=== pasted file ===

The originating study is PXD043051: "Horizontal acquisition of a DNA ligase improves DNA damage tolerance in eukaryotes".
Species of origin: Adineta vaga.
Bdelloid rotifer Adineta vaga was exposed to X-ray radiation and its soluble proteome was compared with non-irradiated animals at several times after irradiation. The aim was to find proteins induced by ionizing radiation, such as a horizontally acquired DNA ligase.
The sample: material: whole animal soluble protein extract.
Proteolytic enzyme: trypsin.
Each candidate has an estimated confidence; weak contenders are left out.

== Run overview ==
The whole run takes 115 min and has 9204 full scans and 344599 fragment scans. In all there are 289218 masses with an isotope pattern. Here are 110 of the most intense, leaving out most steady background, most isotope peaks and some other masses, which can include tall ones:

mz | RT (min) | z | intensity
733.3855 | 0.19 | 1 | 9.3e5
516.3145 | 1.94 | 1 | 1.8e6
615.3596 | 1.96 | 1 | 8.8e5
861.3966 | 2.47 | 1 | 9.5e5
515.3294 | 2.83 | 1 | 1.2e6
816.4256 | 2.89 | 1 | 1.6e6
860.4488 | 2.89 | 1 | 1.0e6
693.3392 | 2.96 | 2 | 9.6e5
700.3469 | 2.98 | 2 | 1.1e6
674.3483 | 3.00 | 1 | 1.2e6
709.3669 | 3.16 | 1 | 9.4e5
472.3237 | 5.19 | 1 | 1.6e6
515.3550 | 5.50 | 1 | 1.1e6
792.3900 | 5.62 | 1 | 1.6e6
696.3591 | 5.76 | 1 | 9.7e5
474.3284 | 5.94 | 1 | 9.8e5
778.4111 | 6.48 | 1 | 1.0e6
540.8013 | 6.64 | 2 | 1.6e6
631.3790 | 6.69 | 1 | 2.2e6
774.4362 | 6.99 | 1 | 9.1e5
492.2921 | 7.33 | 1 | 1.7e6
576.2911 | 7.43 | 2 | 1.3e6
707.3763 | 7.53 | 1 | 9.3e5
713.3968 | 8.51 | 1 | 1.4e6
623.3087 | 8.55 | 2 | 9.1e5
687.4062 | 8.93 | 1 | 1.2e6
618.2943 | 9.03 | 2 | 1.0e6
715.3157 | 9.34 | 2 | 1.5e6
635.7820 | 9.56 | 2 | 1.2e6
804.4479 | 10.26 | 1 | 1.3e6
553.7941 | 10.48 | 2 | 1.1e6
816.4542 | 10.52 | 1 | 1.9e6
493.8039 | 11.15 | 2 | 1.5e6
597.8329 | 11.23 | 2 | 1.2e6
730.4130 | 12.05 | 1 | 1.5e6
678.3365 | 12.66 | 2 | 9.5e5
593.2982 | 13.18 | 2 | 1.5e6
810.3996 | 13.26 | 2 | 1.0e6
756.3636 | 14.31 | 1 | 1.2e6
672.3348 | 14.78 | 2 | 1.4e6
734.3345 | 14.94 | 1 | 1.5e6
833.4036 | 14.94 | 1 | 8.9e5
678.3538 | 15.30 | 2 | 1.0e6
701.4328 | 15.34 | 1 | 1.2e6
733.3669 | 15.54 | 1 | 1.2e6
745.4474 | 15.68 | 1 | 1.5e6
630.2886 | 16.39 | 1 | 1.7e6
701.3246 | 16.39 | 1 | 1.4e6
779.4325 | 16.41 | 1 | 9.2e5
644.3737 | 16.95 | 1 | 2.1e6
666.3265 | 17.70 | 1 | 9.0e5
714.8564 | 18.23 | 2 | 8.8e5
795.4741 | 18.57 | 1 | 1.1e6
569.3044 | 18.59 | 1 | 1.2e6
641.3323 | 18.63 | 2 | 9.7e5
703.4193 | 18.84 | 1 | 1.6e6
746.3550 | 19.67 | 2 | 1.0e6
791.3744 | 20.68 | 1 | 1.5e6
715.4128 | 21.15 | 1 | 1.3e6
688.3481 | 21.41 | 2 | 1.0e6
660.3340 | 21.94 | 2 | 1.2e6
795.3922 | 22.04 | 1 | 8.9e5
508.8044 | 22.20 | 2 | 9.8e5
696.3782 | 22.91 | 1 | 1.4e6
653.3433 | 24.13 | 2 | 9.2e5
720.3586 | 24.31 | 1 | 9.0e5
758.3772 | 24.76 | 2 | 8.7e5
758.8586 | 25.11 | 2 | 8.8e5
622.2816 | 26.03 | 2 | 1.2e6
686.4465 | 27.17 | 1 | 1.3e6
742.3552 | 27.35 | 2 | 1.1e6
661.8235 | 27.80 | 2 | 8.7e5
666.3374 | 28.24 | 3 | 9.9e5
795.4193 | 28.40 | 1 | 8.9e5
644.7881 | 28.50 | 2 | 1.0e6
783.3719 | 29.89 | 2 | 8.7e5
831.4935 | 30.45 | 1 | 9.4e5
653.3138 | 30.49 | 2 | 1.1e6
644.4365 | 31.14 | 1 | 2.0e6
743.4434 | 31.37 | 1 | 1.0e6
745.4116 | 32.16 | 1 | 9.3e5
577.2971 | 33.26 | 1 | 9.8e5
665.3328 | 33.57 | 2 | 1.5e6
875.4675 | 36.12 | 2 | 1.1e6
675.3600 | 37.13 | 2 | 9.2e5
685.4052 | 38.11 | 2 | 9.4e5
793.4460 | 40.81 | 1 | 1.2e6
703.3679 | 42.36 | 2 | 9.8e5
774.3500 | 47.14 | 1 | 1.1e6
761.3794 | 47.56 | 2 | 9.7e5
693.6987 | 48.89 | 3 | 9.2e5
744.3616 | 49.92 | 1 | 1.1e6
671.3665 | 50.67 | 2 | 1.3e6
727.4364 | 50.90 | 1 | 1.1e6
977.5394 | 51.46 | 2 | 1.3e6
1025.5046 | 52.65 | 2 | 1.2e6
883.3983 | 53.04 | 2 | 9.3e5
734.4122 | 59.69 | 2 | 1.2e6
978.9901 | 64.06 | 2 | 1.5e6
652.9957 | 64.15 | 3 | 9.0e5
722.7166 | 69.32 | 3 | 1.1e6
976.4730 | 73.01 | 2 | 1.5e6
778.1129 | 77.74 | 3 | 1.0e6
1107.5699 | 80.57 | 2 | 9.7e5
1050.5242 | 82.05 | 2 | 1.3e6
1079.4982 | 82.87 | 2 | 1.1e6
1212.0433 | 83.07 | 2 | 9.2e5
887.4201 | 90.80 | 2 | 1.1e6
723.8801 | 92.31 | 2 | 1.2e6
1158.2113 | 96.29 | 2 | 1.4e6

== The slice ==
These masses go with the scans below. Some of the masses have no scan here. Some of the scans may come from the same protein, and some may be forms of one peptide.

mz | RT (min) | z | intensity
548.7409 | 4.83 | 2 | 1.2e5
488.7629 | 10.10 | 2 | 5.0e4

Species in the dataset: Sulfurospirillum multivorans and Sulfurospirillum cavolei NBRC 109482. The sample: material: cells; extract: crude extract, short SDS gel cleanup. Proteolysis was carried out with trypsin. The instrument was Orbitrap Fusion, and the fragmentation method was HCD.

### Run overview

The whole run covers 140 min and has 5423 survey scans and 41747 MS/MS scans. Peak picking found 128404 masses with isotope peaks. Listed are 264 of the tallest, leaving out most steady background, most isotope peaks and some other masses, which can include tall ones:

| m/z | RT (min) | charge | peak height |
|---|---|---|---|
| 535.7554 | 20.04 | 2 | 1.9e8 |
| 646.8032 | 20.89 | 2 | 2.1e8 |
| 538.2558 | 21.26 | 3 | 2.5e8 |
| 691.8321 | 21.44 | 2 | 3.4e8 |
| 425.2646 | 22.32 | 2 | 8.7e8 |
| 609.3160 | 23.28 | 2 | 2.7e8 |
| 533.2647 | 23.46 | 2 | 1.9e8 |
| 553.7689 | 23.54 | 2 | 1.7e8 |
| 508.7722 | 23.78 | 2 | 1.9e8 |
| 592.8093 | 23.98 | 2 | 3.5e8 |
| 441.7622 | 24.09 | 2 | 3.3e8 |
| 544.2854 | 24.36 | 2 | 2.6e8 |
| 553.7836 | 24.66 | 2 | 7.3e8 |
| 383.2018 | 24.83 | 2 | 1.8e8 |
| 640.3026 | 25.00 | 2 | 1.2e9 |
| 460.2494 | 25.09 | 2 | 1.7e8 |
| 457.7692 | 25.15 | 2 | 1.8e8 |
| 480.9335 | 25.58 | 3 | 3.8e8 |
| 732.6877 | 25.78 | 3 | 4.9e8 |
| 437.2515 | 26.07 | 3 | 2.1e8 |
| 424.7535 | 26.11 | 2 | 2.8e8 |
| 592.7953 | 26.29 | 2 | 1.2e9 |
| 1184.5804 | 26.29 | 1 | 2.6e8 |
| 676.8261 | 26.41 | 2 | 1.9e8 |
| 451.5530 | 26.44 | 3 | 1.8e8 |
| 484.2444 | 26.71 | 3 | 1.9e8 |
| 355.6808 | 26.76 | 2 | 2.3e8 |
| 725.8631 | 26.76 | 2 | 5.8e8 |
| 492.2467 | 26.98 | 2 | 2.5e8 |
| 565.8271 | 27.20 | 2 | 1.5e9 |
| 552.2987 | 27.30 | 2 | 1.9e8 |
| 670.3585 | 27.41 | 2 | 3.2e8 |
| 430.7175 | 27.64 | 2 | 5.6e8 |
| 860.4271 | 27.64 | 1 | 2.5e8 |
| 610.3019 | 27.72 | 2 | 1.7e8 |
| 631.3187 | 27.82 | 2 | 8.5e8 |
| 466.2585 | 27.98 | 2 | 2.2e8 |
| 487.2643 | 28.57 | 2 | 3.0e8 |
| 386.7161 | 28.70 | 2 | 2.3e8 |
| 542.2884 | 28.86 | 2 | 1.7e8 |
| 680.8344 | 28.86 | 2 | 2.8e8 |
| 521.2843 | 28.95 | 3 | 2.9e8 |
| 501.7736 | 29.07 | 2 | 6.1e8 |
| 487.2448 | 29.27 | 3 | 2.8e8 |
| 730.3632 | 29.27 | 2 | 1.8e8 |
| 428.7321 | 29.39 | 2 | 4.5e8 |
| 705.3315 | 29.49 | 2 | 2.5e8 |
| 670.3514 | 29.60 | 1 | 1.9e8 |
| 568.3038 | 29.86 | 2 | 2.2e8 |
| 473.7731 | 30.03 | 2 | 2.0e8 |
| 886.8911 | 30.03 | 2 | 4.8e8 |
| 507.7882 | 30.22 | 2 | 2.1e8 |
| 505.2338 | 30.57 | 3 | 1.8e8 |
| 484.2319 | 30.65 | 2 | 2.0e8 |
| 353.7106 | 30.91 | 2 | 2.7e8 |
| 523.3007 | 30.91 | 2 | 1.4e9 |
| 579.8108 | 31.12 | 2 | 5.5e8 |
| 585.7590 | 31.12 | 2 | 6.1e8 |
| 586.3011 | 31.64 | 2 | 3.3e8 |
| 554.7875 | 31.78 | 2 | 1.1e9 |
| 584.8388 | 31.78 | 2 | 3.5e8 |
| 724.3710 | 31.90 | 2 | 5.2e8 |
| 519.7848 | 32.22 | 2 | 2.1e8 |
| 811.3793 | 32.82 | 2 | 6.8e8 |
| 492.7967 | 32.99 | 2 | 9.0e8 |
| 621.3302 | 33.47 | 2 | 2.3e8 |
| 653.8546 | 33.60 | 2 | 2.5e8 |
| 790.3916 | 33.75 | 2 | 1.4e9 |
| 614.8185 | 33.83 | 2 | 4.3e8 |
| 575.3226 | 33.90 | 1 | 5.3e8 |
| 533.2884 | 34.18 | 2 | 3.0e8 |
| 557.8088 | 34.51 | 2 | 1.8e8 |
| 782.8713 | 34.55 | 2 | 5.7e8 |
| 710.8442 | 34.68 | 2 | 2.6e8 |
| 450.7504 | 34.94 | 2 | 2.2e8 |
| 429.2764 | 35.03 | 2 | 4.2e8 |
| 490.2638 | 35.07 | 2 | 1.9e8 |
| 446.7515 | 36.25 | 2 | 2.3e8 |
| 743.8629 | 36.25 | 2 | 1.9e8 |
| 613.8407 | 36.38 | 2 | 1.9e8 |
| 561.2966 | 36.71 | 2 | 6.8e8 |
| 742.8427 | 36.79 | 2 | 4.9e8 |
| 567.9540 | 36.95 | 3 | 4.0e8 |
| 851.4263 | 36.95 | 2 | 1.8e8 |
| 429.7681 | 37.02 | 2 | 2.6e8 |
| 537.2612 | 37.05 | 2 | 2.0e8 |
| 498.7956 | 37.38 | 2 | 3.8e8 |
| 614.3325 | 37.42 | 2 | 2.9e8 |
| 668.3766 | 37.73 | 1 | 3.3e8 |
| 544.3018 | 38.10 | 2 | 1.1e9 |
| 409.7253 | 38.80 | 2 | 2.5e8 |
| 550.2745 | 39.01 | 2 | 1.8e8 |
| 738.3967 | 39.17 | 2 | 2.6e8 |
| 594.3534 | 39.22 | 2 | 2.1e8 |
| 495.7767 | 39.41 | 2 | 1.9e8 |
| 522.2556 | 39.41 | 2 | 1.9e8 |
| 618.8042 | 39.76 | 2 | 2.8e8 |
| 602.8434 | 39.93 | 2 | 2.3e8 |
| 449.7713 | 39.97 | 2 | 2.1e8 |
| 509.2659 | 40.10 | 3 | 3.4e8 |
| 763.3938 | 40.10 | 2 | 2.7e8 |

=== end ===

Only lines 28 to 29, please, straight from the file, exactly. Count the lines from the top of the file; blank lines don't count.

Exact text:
631.3790 | 6.69 | 1 | 2.2e6
774.4362 | 6.99 | 1 | 9.1e5